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New research highlights alarming lack of awareness and understanding of Parkinson’s





Parkinality columnist Julie Walker, of Bishop’s Stortford, writes not about parking, but about living with Parkinson’s disease in her 50s

It is ironic that my voice starts to weaken when I am asked to be a spokesperson for Cure Parkinson's new campaign. But apparently I won't be requiring a megaphone. I can simply chillax and allow the charity’s words to do the talking...

New research published by Cure Parkinson’s reveals an alarming lack of knowledge about the world’s fastest-growing neurological condition.

The World Health Organisation (WHO) recently stated that disability and death due to Parkinson’s were increasing faster than for any other neurological disorder.

Titled “Change the Future: Preventing a Parkinson’s Pandemic”, the report’s findings include the statistics that one in three UK adults know someone with Parkinson’s and that for every person diagnosed with the disease, over 100 people are in some way touched by it.

But less than a fifth (17%) are aware of the impending pandemic, highlighted by many academics and the WHO, most adults (51%) believe Alzheimer’s is the fastest-growing neurological condition and only two of more than 40 symptoms of Parkinson’s are widely recognised by the British public – shaking (69%) and problems with balance (52%).

This leaves a massive void in knowledge and could mean vital signs are being missed by friends and loved ones of those developing the condition.

According to the report, only 8% of people in the East of England region know that Parkinson’s is that fastest-growing neurological condition in the world.

Julie Walker, who was diagnosed in 2012 at the age of 44, says 'never judge a book by its cover' – Parkinson's is not just a tremor.

Many Parkinson's symptoms are invisible and affect areas which most people take for granted, such as communication. Julie's writing has become almost indecipherable and her voice has become weak and whispery.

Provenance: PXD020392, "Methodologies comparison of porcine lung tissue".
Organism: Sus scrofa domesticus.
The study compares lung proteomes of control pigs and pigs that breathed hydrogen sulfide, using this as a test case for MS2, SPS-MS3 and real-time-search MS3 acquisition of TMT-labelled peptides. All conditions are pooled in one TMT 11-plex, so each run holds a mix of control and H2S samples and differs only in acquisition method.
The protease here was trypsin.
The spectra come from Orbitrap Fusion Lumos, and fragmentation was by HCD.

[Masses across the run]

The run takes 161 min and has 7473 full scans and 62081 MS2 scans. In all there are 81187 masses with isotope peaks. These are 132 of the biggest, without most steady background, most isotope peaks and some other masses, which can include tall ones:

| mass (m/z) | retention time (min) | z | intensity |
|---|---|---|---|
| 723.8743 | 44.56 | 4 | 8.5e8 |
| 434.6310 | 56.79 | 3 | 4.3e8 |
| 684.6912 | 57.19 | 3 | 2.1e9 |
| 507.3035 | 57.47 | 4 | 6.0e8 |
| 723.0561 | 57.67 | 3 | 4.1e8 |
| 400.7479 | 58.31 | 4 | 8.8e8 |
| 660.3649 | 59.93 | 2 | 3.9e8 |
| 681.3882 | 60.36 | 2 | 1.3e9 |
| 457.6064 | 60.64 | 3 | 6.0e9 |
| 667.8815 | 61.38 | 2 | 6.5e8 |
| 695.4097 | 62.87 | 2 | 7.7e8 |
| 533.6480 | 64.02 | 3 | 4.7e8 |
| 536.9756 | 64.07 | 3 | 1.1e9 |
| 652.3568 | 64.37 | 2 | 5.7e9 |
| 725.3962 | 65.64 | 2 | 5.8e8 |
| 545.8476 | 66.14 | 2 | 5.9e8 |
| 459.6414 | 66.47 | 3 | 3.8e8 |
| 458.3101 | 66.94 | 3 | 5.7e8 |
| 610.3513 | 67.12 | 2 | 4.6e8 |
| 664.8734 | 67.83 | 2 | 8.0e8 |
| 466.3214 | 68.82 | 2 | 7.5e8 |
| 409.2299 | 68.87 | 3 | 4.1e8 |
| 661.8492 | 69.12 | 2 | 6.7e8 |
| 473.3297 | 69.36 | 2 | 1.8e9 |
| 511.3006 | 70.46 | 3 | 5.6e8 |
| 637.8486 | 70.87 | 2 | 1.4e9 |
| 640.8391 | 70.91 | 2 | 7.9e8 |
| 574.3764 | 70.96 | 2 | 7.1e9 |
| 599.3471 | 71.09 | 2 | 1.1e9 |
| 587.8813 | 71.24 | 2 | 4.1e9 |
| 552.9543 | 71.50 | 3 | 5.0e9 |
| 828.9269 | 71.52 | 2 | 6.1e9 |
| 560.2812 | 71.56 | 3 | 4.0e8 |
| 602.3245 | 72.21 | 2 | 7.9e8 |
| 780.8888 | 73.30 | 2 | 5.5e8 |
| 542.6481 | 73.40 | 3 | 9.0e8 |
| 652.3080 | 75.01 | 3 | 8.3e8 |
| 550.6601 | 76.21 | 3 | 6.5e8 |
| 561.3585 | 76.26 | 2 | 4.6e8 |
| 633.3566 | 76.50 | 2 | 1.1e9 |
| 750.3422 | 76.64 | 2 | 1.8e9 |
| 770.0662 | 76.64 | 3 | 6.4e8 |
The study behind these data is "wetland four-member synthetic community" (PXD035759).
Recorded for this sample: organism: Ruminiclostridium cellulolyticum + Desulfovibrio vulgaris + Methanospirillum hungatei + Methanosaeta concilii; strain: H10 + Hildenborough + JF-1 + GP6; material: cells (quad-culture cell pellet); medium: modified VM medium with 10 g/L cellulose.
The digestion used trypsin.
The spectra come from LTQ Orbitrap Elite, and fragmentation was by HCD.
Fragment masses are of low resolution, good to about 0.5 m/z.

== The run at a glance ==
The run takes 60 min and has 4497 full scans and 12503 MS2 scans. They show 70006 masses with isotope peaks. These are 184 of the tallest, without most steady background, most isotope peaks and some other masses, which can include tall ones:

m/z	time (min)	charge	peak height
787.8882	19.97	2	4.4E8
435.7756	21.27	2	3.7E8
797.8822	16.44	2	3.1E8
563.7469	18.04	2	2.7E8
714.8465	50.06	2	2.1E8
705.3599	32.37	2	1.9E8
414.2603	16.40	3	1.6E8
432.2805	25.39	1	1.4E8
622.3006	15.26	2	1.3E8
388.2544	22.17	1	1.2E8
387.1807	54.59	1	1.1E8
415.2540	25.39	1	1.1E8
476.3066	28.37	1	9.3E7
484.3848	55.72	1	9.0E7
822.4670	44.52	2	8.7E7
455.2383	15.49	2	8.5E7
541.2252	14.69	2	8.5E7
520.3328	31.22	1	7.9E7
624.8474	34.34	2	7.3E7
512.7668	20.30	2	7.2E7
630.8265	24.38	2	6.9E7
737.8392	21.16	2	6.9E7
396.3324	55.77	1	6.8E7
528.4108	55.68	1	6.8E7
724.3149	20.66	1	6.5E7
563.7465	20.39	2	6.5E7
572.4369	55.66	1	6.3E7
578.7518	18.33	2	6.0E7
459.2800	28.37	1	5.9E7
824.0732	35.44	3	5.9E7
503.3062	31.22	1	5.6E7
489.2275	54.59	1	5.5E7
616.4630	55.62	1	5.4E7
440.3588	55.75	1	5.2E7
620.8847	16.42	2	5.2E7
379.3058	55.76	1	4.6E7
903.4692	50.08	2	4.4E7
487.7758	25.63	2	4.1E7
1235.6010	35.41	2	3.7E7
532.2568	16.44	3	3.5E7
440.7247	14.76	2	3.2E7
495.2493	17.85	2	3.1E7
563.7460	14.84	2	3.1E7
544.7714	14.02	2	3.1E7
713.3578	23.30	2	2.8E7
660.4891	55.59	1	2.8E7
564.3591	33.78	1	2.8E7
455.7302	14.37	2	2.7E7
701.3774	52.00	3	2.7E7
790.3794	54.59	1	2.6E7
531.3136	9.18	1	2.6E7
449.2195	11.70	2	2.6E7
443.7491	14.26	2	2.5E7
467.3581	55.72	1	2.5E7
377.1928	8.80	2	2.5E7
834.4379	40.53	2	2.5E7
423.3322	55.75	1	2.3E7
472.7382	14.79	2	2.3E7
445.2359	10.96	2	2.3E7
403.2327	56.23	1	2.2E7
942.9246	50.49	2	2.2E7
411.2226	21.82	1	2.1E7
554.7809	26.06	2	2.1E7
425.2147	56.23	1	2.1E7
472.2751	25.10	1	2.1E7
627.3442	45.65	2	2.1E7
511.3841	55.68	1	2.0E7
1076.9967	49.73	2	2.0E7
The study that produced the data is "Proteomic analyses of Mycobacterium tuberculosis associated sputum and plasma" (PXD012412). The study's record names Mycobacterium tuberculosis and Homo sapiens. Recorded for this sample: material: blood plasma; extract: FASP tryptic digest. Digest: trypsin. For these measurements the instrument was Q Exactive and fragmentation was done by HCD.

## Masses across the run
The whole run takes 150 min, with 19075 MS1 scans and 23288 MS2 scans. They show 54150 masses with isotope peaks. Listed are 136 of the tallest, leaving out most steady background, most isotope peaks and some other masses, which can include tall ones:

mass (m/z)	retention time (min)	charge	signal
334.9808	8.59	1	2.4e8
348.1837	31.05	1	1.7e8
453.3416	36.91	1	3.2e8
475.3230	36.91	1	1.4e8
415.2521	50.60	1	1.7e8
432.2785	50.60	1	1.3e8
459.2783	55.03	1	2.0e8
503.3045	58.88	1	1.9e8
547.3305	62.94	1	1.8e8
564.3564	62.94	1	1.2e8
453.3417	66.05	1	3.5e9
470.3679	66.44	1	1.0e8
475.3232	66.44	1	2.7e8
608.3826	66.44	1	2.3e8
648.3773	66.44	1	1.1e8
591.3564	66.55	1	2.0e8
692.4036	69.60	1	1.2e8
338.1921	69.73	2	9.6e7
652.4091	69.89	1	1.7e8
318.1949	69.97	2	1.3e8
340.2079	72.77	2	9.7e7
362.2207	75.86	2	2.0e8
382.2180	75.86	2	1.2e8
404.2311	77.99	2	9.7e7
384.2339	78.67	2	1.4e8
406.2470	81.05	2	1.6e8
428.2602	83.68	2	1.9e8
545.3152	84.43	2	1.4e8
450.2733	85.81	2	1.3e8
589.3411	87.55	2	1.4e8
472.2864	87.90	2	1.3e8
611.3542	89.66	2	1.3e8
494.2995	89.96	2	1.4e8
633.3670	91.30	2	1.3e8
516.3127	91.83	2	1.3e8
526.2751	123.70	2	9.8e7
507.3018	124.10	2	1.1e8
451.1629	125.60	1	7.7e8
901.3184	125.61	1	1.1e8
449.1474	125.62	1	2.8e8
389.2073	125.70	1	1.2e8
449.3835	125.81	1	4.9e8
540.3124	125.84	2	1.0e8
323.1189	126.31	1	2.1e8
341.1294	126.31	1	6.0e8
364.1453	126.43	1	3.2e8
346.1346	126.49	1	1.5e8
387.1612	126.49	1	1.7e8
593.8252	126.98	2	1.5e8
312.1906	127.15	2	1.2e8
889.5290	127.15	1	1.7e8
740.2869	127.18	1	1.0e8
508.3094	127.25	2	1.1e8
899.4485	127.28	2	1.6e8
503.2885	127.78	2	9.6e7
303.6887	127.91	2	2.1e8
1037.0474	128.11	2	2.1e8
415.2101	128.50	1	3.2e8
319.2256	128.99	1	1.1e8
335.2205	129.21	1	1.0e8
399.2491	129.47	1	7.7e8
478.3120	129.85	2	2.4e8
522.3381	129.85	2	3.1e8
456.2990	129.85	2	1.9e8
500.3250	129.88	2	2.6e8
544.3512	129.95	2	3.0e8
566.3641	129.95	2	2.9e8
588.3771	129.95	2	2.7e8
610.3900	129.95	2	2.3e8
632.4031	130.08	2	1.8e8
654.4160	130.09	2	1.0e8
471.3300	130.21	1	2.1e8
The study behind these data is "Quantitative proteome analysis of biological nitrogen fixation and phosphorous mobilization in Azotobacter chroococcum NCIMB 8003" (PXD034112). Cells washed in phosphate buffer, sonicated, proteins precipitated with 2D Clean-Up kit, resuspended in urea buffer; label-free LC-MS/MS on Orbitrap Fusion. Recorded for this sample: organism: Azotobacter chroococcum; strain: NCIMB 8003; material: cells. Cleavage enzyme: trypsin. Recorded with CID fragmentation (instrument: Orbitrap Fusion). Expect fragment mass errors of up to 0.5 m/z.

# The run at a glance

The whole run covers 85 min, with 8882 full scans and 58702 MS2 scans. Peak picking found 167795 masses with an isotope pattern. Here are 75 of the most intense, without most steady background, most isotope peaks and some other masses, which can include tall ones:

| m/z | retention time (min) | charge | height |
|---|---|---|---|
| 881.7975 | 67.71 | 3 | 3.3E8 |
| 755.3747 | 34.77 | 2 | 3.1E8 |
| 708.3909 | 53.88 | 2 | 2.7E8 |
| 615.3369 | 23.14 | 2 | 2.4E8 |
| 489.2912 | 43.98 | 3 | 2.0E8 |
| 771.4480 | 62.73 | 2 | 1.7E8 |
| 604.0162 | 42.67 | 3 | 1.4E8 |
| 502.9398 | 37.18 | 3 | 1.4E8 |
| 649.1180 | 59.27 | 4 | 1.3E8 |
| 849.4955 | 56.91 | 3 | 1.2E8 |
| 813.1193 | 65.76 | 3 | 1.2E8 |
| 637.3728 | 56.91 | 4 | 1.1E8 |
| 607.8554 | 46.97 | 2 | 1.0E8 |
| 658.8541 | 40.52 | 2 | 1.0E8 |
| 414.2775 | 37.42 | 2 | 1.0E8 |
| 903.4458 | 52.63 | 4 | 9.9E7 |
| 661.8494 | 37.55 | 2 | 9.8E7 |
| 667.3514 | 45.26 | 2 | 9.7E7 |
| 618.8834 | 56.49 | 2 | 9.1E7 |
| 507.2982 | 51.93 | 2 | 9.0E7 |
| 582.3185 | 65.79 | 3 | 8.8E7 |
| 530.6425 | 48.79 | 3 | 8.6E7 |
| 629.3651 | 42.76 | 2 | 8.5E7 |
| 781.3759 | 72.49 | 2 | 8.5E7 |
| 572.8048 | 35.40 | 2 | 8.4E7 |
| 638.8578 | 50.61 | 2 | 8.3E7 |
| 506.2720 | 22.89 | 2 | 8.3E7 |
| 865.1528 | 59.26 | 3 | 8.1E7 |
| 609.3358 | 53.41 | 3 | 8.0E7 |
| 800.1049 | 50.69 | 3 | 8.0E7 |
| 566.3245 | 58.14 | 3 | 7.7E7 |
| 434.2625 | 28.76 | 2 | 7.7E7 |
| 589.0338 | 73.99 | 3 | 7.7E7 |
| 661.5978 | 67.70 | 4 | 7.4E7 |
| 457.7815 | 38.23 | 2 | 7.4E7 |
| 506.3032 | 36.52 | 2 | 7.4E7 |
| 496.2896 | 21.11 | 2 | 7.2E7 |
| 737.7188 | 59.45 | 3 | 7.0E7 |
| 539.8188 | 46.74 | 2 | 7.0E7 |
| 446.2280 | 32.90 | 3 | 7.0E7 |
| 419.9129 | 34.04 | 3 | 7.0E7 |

Cure Parkinson's commissioned a research survey and report entitled 'Change the Future: Preventing a Parkinson's Pandemic'
Cure Parkinson's commissioned a research survey and report entitled 'Change the Future: Preventing a Parkinson's Pandemic'

The report identified a widespread belief that the majority of people with Parkinson’s experience tremor or shaking. While this symptom is fairly common, it is not necessarily an early warning symptom.

The research showed that the majority of symptoms remain hidden and public perception of what the condition means to those living with it is very different from the reality:

74% of people were not aware that depression, anxiety and pain can be potential signs or symptoms of Parkinson’s;

83% were unaware sense of smell can be lost, a symptom which can appear years before others develop;

Two-thirds (66%) were not aware that freezing or the temporary inability to move can be a symptom; and

87% had no idea that a reduction in handwriting size could be a sign of the condition.

Survey results also showed that 45% of UK adults believe the Government should be doing more to fund the search for a cure.

Cure Parkinson’s is calling for urgent action including the immediate allocation of £90m from central government to find a cure, more information and awareness to get more people joining trials and an urgent recruitment drive to get more scientists working on finding a cure.

If the search for a cure isn’t accelerated, says the charity, the impact on the NHS and economy could be crippling.

The current cost of healthcare for the estimated 145,000 people living with Parkinson’s in the UK is more than £728m a year, rising to a total economic impact of £3.6bn. If the current projections are correct – of people with Parkinson’s more than doubling by 2040 – this figure will double to over £7.2 billion.

Will Cook, CEO of Cure Parkinson’s, said: “It’s important that we invest in Parkinson’s now.

“This charity and our co-funders are leading a global charge to find a cure. We have directly funded or helped facilitate funding for over £100m of clinical trials to date. But this is not enough: now it is not science but funding availability that defines urgent progress.

“Our research should be a wake-up call to everyone that a pandemic is coming and the only way to truly avert it is to find a cure.”

About the survey

The findings in this study are based on quantitative data collected from 2,000 adults across the UK. OnePoll, a survey-led market research company, managed the research in collaboration with Cure Parkinson’s. The survey was fielded between February 8 and 14 this year.

About Cure Parkinson’s

Cure Parkinson’s is working with urgency to find new treatments to slow, stop and reverse Parkinson’s. Its funding and innovation have redefined the field of Parkinson’s research, enabling the world’s leading researchers to prioritise the next generation of drugs for clinical trial. Further information at cureparkinsons.org.uk.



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